This is my second time to London, so I am at least familiar with St. Pancras and King's Cross. We have never flown in and out of Gatwick!

Right now I'm thinking the rail pass may provide the most flexibility and while it would save us $100+ to advance book tickets, having flexibility is probably worth the expense of the rail pass to ensure we can just pop on whichever trains, but I'm still mulling over the suggestions here to make a final call. Luckily, I think based on the information I got from the website given above I think I can probably wait a couple weeks to book without consequence so I do have some time to think it over.

Thanks so much everybody!

Posted by
4636 posts

The reason I asked on numbers was to see if any of the railcards, or group arrangements could work out for you - especially with your other trips which you haven't I think detailed.

Posted by
7 posts

Awe yes, we have a rental car while in Yorkshire so won't need trains up there. We will return it once we're done in the north.

Will need a train to get back to London and then we plan to take one more day-trip via trains while we're in London. We plan to be in London for three days. Works out to needing Train from Gatwick to London, London to York, York to London, one round-trip undetermined side-trip (thinking the south, seven sisters maybe, but possibly north to Colchester - we have a short-list of about 9 excursion ideas), and one return ticket to Gatwick from London.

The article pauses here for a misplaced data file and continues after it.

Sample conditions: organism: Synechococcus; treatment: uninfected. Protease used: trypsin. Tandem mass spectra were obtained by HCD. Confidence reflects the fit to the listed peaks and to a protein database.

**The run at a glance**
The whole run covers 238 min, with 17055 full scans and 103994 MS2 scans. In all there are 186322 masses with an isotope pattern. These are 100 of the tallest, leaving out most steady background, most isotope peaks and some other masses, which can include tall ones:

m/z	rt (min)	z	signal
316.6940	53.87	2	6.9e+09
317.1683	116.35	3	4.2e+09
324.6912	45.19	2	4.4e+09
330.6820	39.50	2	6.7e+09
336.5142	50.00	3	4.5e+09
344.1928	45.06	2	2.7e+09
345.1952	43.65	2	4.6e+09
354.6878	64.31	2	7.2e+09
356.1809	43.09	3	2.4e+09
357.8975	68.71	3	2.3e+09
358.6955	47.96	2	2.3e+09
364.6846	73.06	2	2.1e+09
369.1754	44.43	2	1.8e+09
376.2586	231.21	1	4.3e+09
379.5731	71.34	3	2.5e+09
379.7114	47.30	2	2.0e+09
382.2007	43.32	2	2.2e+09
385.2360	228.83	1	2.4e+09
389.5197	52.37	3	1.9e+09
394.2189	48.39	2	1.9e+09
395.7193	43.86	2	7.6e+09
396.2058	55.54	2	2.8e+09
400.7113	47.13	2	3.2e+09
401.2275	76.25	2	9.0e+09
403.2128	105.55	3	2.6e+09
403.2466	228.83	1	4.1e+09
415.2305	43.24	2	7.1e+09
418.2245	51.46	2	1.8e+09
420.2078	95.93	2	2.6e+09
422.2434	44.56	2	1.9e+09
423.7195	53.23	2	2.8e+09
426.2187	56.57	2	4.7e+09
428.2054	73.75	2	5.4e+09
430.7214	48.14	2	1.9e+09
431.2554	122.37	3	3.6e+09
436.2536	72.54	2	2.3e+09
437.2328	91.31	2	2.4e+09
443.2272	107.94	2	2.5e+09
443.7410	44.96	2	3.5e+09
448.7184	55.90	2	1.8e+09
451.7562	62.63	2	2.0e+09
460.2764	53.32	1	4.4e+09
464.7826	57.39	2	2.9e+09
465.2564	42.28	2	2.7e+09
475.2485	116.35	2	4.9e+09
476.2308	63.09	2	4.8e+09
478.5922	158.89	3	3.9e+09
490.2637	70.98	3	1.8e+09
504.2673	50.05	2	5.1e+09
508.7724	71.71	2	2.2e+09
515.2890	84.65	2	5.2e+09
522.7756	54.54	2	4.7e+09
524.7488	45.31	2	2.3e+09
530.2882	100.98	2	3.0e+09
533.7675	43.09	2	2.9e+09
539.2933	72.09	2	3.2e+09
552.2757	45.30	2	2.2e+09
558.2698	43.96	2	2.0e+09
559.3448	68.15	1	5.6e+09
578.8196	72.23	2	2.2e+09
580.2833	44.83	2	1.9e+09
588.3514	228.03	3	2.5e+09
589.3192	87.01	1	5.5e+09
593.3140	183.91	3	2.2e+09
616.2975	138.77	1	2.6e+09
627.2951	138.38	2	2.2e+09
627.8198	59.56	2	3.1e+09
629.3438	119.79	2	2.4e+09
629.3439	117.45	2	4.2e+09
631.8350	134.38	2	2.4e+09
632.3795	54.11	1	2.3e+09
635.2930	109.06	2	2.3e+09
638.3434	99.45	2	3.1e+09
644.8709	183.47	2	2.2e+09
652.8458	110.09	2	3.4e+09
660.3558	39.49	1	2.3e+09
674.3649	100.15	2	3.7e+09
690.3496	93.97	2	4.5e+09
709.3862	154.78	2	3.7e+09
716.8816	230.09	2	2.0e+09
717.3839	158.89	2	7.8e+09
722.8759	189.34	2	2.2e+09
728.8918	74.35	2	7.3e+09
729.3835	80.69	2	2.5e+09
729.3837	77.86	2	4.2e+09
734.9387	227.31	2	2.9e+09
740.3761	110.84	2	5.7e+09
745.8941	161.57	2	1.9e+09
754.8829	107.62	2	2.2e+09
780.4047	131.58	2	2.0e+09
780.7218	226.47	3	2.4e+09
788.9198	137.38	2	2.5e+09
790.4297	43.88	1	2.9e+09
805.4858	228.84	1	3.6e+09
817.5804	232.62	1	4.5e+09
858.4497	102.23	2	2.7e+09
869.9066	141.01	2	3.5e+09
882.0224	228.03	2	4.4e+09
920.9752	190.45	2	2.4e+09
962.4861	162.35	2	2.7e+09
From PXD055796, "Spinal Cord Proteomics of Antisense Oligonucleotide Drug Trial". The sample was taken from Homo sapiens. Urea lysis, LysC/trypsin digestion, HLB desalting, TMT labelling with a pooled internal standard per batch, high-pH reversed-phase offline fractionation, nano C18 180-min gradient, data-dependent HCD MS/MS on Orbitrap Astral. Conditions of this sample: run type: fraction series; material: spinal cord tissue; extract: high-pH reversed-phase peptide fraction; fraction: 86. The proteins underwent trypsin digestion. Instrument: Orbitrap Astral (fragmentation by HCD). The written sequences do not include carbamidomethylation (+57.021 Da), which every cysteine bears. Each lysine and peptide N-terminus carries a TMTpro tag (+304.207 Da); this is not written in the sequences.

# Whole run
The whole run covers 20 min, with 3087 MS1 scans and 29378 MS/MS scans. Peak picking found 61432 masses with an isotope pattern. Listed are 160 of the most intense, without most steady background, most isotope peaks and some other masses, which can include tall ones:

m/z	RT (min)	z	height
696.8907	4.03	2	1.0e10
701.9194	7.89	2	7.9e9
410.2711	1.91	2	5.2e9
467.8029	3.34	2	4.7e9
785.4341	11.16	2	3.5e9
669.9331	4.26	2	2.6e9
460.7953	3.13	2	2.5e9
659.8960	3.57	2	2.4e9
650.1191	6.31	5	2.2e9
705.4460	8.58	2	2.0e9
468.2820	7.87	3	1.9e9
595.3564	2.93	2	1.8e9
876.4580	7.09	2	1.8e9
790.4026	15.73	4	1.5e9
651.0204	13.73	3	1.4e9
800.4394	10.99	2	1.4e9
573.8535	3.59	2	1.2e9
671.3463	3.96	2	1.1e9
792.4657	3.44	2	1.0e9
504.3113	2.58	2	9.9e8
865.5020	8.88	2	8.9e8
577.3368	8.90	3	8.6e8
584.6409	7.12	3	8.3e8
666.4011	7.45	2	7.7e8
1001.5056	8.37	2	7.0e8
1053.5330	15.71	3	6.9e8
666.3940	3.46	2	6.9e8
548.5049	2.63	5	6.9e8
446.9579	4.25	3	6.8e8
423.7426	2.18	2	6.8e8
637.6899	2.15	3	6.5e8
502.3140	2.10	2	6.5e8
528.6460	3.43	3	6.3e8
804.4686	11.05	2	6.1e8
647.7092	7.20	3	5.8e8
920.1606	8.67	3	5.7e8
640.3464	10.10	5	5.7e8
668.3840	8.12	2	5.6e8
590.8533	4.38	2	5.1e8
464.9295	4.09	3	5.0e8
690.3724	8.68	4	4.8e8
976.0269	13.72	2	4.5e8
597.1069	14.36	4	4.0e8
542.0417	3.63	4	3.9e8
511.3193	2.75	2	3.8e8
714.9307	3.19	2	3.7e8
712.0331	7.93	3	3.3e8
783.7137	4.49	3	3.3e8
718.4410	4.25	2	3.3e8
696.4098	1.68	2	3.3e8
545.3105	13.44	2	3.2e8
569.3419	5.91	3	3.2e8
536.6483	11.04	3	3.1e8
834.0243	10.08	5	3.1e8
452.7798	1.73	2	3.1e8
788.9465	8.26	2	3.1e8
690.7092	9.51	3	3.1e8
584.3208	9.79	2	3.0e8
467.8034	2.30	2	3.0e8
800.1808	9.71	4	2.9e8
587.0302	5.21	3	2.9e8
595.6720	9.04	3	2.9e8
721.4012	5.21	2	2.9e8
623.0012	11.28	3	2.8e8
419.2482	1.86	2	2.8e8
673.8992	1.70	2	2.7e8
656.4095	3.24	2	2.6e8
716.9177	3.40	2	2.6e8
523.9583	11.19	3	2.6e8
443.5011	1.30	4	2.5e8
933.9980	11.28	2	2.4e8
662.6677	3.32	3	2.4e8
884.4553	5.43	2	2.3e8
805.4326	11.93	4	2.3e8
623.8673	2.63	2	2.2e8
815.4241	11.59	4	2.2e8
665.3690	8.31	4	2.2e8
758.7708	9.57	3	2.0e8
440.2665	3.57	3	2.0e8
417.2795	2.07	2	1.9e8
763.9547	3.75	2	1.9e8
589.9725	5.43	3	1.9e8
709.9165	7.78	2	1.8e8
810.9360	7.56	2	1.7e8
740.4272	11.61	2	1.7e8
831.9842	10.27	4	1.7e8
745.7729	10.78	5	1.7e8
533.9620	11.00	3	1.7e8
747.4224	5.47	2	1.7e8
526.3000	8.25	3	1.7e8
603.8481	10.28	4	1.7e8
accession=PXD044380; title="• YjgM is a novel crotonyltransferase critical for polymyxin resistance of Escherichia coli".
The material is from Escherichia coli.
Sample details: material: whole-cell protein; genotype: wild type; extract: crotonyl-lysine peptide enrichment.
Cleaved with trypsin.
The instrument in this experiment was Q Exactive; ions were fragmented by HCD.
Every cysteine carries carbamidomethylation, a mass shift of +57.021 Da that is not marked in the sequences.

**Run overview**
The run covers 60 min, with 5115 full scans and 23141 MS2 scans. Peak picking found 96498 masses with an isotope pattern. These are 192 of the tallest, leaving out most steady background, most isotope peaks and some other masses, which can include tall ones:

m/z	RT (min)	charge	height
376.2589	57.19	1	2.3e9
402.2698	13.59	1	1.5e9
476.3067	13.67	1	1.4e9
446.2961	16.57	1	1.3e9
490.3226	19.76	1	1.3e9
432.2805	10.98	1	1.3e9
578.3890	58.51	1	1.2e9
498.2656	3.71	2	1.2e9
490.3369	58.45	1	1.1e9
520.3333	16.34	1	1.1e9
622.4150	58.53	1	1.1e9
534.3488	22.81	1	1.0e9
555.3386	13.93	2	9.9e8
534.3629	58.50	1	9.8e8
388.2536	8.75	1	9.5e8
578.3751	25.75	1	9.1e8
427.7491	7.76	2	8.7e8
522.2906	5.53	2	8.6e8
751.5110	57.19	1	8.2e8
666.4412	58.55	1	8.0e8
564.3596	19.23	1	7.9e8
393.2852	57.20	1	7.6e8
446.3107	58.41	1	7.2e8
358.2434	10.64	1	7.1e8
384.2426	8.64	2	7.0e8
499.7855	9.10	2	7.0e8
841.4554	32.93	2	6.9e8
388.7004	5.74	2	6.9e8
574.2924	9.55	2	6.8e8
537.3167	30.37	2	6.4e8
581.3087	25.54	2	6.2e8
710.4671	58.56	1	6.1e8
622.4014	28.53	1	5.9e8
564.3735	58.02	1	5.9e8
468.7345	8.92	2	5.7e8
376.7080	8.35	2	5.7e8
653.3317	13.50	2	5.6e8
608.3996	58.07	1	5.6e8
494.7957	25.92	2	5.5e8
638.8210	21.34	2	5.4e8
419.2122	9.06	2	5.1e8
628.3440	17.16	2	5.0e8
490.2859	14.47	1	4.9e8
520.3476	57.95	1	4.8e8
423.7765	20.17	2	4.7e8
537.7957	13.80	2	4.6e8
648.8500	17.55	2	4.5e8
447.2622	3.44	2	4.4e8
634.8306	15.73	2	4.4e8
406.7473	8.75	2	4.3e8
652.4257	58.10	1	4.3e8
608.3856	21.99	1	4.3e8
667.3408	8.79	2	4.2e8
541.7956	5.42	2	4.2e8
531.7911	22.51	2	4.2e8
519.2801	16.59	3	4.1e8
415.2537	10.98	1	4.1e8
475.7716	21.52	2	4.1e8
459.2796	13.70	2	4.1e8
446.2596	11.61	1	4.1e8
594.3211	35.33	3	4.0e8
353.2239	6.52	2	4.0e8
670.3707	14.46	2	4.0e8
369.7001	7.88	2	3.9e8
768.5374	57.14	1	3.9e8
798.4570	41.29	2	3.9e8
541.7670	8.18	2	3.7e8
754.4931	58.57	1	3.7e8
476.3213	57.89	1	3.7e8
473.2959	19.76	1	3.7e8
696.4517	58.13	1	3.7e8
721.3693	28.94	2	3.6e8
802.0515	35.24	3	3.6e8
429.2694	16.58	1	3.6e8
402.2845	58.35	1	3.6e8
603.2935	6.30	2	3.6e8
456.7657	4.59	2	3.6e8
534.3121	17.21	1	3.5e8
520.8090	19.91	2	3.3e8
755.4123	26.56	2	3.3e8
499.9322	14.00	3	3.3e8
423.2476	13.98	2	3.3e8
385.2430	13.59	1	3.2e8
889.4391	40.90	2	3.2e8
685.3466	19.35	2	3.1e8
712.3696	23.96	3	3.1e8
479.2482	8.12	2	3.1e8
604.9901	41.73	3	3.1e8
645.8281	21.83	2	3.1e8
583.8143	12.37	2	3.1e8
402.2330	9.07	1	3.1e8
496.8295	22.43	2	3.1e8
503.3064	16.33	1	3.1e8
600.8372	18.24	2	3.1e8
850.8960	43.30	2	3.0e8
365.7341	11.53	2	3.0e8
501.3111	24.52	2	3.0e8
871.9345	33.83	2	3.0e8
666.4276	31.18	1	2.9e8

Works out to 6 train tickets over 4 days during the duration of our stay. If we go railpass it seems to make sense to purchase a 3 day flexible pass and then just buy the return ticket to Gatwick in advance? Our plane back to the states is around 9:30 on the 19th. Not enough time to take advantage of a 4th day on a rail pass.

Posted by
898 posts

Hi WATheresa -

One advantage of pre booking your LNER (London to York and return) tickets in advance is that you can also at least reserve a seat. All the East Coast trains seem to be well filled and the terms and conditions of a ticket don't guarantee you a seat (reading the small print you're not absolutely guaranteed a train either, but that's just some backside covering I think).

It's not to say you won't find any unreserved seats but you may not be able to sit together, or face in the direction of travel you prefer and your chances of getting a table seat are practically zero.

You may of course reason that flexibility is more important than comfort and that you've already been sat on an airplane for rather a long time, but I think it's more comfortable to be seated on the train as well!

Just a thought!

Hope you have a grand time in my neck of the woods!

Ian